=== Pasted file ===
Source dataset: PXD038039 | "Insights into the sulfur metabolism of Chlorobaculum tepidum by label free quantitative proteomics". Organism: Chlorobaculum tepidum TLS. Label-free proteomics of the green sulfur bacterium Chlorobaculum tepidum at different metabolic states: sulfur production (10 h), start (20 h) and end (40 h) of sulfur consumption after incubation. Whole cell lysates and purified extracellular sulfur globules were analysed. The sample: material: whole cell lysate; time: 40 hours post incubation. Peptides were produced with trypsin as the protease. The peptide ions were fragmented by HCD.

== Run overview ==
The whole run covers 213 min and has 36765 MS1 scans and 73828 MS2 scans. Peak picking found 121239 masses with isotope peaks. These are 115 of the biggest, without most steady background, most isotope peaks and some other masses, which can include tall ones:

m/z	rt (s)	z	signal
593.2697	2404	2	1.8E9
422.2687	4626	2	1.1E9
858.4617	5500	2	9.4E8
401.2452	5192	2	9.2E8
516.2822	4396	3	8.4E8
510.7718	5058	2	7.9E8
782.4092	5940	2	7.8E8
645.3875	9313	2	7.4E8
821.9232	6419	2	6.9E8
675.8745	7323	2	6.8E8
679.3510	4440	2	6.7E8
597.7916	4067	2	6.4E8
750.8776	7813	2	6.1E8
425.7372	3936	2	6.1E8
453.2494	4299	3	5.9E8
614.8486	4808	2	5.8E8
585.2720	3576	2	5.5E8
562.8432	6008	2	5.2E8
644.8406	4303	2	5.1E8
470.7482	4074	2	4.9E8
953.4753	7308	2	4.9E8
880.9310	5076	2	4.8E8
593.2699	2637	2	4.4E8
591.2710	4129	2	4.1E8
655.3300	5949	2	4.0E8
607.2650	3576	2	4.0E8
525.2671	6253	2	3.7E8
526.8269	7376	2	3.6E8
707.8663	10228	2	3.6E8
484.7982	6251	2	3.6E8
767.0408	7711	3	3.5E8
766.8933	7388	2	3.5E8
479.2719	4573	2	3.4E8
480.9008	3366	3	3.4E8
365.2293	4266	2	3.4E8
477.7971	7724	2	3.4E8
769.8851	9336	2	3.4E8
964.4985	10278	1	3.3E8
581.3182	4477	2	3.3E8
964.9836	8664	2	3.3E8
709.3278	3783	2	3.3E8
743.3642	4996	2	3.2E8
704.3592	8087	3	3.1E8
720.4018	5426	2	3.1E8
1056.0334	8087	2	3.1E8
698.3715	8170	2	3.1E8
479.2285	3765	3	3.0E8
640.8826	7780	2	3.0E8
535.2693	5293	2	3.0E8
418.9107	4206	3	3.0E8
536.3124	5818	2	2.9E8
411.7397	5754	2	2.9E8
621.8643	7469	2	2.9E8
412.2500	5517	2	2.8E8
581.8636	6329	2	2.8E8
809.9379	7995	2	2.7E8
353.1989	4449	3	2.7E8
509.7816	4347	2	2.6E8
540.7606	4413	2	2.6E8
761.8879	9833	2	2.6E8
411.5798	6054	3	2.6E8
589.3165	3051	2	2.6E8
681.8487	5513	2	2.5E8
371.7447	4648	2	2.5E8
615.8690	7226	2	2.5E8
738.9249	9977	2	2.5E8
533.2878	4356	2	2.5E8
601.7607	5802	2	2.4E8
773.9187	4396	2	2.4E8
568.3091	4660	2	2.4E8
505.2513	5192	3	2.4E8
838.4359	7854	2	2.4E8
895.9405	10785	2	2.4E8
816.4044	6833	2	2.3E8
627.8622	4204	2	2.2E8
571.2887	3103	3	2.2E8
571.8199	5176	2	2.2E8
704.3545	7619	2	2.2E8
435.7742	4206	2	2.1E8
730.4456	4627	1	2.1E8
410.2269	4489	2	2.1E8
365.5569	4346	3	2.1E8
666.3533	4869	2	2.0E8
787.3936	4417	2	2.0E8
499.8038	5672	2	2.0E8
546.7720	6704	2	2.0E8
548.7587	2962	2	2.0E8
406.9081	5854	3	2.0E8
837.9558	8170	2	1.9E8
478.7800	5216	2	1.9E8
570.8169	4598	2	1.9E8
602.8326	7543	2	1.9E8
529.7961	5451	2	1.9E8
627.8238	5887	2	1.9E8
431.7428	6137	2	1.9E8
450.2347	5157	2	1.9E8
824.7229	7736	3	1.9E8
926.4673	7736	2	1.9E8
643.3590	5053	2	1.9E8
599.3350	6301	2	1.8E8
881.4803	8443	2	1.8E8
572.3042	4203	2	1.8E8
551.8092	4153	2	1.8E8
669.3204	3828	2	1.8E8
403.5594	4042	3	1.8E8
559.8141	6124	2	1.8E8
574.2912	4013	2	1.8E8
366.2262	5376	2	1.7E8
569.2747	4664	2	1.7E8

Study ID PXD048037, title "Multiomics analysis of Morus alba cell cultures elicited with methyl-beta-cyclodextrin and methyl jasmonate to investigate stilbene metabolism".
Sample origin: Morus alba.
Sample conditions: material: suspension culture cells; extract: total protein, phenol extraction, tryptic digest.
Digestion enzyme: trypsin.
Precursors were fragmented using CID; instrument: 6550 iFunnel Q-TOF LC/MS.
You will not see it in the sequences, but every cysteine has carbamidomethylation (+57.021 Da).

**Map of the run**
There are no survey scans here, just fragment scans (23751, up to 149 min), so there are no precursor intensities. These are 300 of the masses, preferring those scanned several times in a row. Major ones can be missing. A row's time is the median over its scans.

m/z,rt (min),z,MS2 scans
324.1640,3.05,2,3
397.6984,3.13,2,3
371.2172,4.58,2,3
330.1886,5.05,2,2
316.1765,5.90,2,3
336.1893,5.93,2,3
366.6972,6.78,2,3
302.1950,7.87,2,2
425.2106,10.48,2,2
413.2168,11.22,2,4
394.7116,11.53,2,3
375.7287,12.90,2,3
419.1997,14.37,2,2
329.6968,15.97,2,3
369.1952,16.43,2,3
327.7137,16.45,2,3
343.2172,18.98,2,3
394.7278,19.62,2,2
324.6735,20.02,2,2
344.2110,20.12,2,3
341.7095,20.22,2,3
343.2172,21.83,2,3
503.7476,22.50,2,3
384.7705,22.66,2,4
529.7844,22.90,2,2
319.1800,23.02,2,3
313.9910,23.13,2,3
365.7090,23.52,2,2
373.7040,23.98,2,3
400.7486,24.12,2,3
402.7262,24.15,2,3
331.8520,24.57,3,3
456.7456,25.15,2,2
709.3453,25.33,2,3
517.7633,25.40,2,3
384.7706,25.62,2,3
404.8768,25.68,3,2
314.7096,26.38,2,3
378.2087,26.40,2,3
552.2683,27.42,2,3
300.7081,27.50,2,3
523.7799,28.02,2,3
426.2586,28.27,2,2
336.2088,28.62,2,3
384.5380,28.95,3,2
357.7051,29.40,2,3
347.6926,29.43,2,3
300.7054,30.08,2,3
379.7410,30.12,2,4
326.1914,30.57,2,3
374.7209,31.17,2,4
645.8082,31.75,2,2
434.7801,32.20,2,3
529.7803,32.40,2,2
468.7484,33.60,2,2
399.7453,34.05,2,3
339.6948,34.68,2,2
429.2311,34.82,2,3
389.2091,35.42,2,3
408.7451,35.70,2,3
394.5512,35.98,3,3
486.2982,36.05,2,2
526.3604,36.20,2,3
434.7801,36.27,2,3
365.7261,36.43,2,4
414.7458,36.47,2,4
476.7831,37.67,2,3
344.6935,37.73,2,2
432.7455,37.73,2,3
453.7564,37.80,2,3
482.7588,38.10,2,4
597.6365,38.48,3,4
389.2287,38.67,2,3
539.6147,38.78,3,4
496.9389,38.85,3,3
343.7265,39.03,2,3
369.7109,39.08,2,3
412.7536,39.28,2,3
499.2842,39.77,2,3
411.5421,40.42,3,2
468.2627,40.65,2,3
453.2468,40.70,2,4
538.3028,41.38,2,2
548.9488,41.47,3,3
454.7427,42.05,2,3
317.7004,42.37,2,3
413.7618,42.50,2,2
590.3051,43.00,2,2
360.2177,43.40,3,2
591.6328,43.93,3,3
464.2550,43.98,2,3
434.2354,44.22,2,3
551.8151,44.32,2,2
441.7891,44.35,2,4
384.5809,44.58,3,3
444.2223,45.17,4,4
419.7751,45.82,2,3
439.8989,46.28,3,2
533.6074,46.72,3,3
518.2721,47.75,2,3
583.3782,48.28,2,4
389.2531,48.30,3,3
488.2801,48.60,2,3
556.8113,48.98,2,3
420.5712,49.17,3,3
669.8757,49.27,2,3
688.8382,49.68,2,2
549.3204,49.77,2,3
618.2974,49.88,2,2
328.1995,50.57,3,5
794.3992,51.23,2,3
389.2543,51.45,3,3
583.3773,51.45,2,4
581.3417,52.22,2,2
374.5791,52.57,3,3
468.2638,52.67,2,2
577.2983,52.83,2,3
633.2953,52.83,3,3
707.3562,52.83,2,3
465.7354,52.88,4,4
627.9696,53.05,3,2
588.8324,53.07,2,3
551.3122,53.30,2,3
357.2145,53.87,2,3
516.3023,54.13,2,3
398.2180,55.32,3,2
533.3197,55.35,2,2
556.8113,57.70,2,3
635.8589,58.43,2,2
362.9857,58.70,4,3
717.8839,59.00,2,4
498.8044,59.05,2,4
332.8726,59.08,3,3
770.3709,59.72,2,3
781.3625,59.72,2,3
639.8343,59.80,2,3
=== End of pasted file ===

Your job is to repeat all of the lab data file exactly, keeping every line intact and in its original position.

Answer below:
Source dataset: PXD038039 | "Insights into the sulfur metabolism of Chlorobaculum tepidum by label free quantitative proteomics". Organism: Chlorobaculum tepidum TLS. Label-free proteomics of the green sulfur bacterium Chlorobaculum tepidum at different metabolic states: sulfur production (10 h), start (20 h) and end (40 h) of sulfur consumption after incubation. Whole cell lysates and purified extracellular sulfur globules were analysed. The sample: material: whole cell lysate; time: 40 hours post incubation. Peptides were produced with trypsin as the protease. The peptide ions were fragmented by HCD.

== Run overview ==
The whole run covers 213 min and has 36765 MS1 scans and 73828 MS2 scans. Peak picking found 121239 masses with isotope peaks. These are 115 of the biggest, without most steady background, most isotope peaks and some other masses, which can include tall ones:

m/z	rt (s)	z	signal
593.2697	2404	2	1.8E9
422.2687	4626	2	1.1E9
858.4617	5500	2	9.4E8
401.2452	5192	2	9.2E8
516.2822	4396	3	8.4E8
510.7718	5058	2	7.9E8
782.4092	5940	2	7.8E8
645.3875	9313	2	7.4E8
821.9232	6419	2	6.9E8
675.8745	7323	2	6.8E8
679.3510	4440	2	6.7E8
597.7916	4067	2	6.4E8
750.8776	7813	2	6.1E8
425.7372	3936	2	6.1E8
453.2494	4299	3	5.9E8
614.8486	4808	2	5.8E8
585.2720	3576	2	5.5E8
562.8432	6008	2	5.2E8
644.8406	4303	2	5.1E8
470.7482	4074	2	4.9E8
953.4753	7308	2	4.9E8
880.9310	5076	2	4.8E8
593.2699	2637	2	4.4E8
591.2710	4129	2	4.1E8
655.3300	5949	2	4.0E8
607.2650	3576	2	4.0E8
525.2671	6253	2	3.7E8
526.8269	7376	2	3.6E8
707.8663	10228	2	3.6E8
484.7982	6251	2	3.6E8
767.0408	7711	3	3.5E8
766.8933	7388	2	3.5E8
479.2719	4573	2	3.4E8
480.9008	3366	3	3.4E8
365.2293	4266	2	3.4E8
477.7971	7724	2	3.4E8
769.8851	9336	2	3.4E8
964.4985	10278	1	3.3E8
581.3182	4477	2	3.3E8
964.9836	8664	2	3.3E8
709.3278	3783	2	3.3E8
743.3642	4996	2	3.2E8
704.3592	8087	3	3.1E8
720.4018	5426	2	3.1E8
1056.0334	8087	2	3.1E8
698.3715	8170	2	3.1E8
479.2285	3765	3	3.0E8
640.8826	7780	2	3.0E8
535.2693	5293	2	3.0E8
418.9107	4206	3	3.0E8
536.3124	5818	2	2.9E8
411.7397	5754	2	2.9E8
621.8643	7469	2	2.9E8
412.2500	5517	2	2.8E8
581.8636	6329	2	2.8E8
809.9379	7995	2	2.7E8
353.1989	4449	3	2.7E8
509.7816	4347	2	2.6E8
540.7606	4413	2	2.6E8
761.8879	9833	2	2.6E8
411.5798	6054	3	2.6E8
589.3165	3051	2	2.6E8
681.8487	5513	2	2.5E8
371.7447	4648	2	2.5E8
615.8690	7226	2	2.5E8
738.9249	9977	2	2.5E8
533.2878	4356	2	2.5E8
601.7607	5802	2	2.4E8
773.9187	4396	2	2.4E8
568.3091	4660	2	2.4E8
505.2513	5192	3	2.4E8
838.4359	7854	2	2.4E8
895.9405	10785	2	2.4E8
816.4044	6833	2	2.3E8
627.8622	4204	2	2.2E8
571.2887	3103	3	2.2E8
571.8199	5176	2	2.2E8
704.3545	7619	2	2.2E8
435.7742	4206	2	2.1E8
730.4456	4627	1	2.1E8
410.2269	4489	2	2.1E8
365.5569	4346	3	2.1E8
666.3533	4869	2	2.0E8
787.3936	4417	2	2.0E8
499.8038	5672	2	2.0E8
546.7720	6704	2	2.0E8
548.7587	2962	2	2.0E8
406.9081	5854	3	2.0E8
837.9558	8170	2	1.9E8
478.7800	5216	2	1.9E8
570.8169	4598	2	1.9E8
602.8326	7543	2	1.9E8
529.7961	5451	2	1.9E8
627.8238	5887	2	1.9E8
431.7428	6137	2	1.9E8
450.2347	5157	2	1.9E8
824.7229	7736	3	1.9E8
926.4673	7736	2	1.9E8
643.3590	5053	2	1.9E8
599.3350	6301	2	1.8E8
881.4803	8443	2	1.8E8
572.3042	4203	2	1.8E8
551.8092	4153	2	1.8E8
669.3204	3828	2	1.8E8
403.5594	4042	3	1.8E8
559.8141	6124	2	1.8E8
574.2912	4013	2	1.8E8
366.2262	5376	2	1.7E8
569.2747	4664	2	1.7E8

Study ID PXD048037, title "Multiomics analysis of Morus alba cell cultures elicited with methyl-beta-cyclodextrin and methyl jasmonate to investigate stilbene metabolism".
Sample origin: Morus alba.
Sample conditions: material: suspension culture cells; extract: total protein, phenol extraction, tryptic digest.
Digestion enzyme: trypsin.
Precursors were fragmented using CID; instrument: 6550 iFunnel Q-TOF LC/MS.
You will not see it in the sequences, but every cysteine has carbamidomethylation (+57.021 Da).

**Map of the run**
There are no survey scans here, just fragment scans (23751, up to 149 min), so there are no precursor intensities. These are 300 of the masses, preferring those scanned several times in a row. Major ones can be missing. A row's time is the median over its scans.

m/z,rt (min),z,MS2 scans
324.1640,3.05,2,3
397.6984,3.13,2,3
371.2172,4.58,2,3
330.1886,5.05,2,2
316.1765,5.90,2,3
336.1893,5.93,2,3
366.6972,6.78,2,3
302.1950,7.87,2,2
425.2106,10.48,2,2
413.2168,11.22,2,4
394.7116,11.53,2,3
375.7287,12.90,2,3
419.1997,14.37,2,2
329.6968,15.97,2,3
369.1952,16.43,2,3
327.7137,16.45,2,3
343.2172,18.98,2,3
394.7278,19.62,2,2
324.6735,20.02,2,2
344.2110,20.12,2,3
341.7095,20.22,2,3
343.2172,21.83,2,3
503.7476,22.50,2,3
384.7705,22.66,2,4
529.7844,22.90,2,2
319.1800,23.02,2,3
313.9910,23.13,2,3
365.7090,23.52,2,2
373.7040,23.98,2,3
400.7486,24.12,2,3
402.7262,24.15,2,3
331.8520,24.57,3,3
456.7456,25.15,2,2
709.3453,25.33,2,3
517.7633,25.40,2,3
384.7706,25.62,2,3
404.8768,25.68,3,2
314.7096,26.38,2,3
378.2087,26.40,2,3
552.2683,27.42,2,3
300.7081,27.50,2,3
523.7799,28.02,2,3
426.2586,28.27,2,2
336.2088,28.62,2,3
384.5380,28.95,3,2
357.7051,29.40,2,3
347.6926,29.43,2,3
300.7054,30.08,2,3
379.7410,30.12,2,4
326.1914,30.57,2,3
374.7209,31.17,2,4
645.8082,31.75,2,2
434.7801,32.20,2,3
529.7803,32.40,2,2
468.7484,33.60,2,2
399.7453,34.05,2,3
339.6948,34.68,2,2
429.2311,34.82,2,3
389.2091,35.42,2,3
408.7451,35.70,2,3
394.5512,35.98,3,3
486.2982,36.05,2,2
526.3604,36.20,2,3
434.7801,36.27,2,3
365.7261,36.43,2,4
414.7458,36.47,2,4
476.7831,37.67,2,3
344.6935,37.73,2,2
432.7455,37.73,2,3
453.7564,37.80,2,3
482.7588,38.10,2,4
597.6365,38.48,3,4
389.2287,38.67,2,3
539.6147,38.78,3,4
496.9389,38.85,3,3
343.7265,39.03,2,3
369.7109,39.08,2,3
412.7536,39.28,2,3
499.2842,39.77,2,3
411.5421,40.42,3,2
468.2627,40.65,2,3
453.2468,40.70,2,4
538.3028,41.38,2,2
548.9488,41.47,3,3
454.7427,42.05,2,3
317.7004,42.37,2,3
413.7618,42.50,2,2
590.3051,43.00,2,2
360.2177,43.40,3,2
591.6328,43.93,3,3
464.2550,43.98,2,3
434.2354,44.22,2,3
551.8151,44.32,2,2
441.7891,44.35,2,4
384.5809,44.58,3,3
444.2223,45.17,4,4
419.7751,45.82,2,3
439.8989,46.28,3,2
533.6074,46.72,3,3
518.2721,47.75,2,3
583.3782,48.28,2,4
389.2531,48.30,3,3
488.2801,48.60,2,3
556.8113,48.98,2,3
420.5712,49.17,3,3
669.8757,49.27,2,3
688.8382,49.68,2,2
549.3204,49.77,2,3
618.2974,49.88,2,2
328.1995,50.57,3,5
794.3992,51.23,2,3
389.2543,51.45,3,3
583.3773,51.45,2,4
581.3417,52.22,2,2
374.5791,52.57,3,3
468.2638,52.67,2,2
577.2983,52.83,2,3
633.2953,52.83,3,3
707.3562,52.83,2,3
465.7354,52.88,4,4
627.9696,53.05,3,2
588.8324,53.07,2,3
551.3122,53.30,2,3
357.2145,53.87,2,3
516.3023,54.13,2,3
398.2180,55.32,3,2
533.3197,55.35,2,2
556.8113,57.70,2,3
635.8589,58.43,2,2
362.9857,58.70,4,3
717.8839,59.00,2,4
498.8044,59.05,2,4
332.8726,59.08,3,3
770.3709,59.72,2,3
781.3625,59.72,2,3
639.8343,59.80,2,3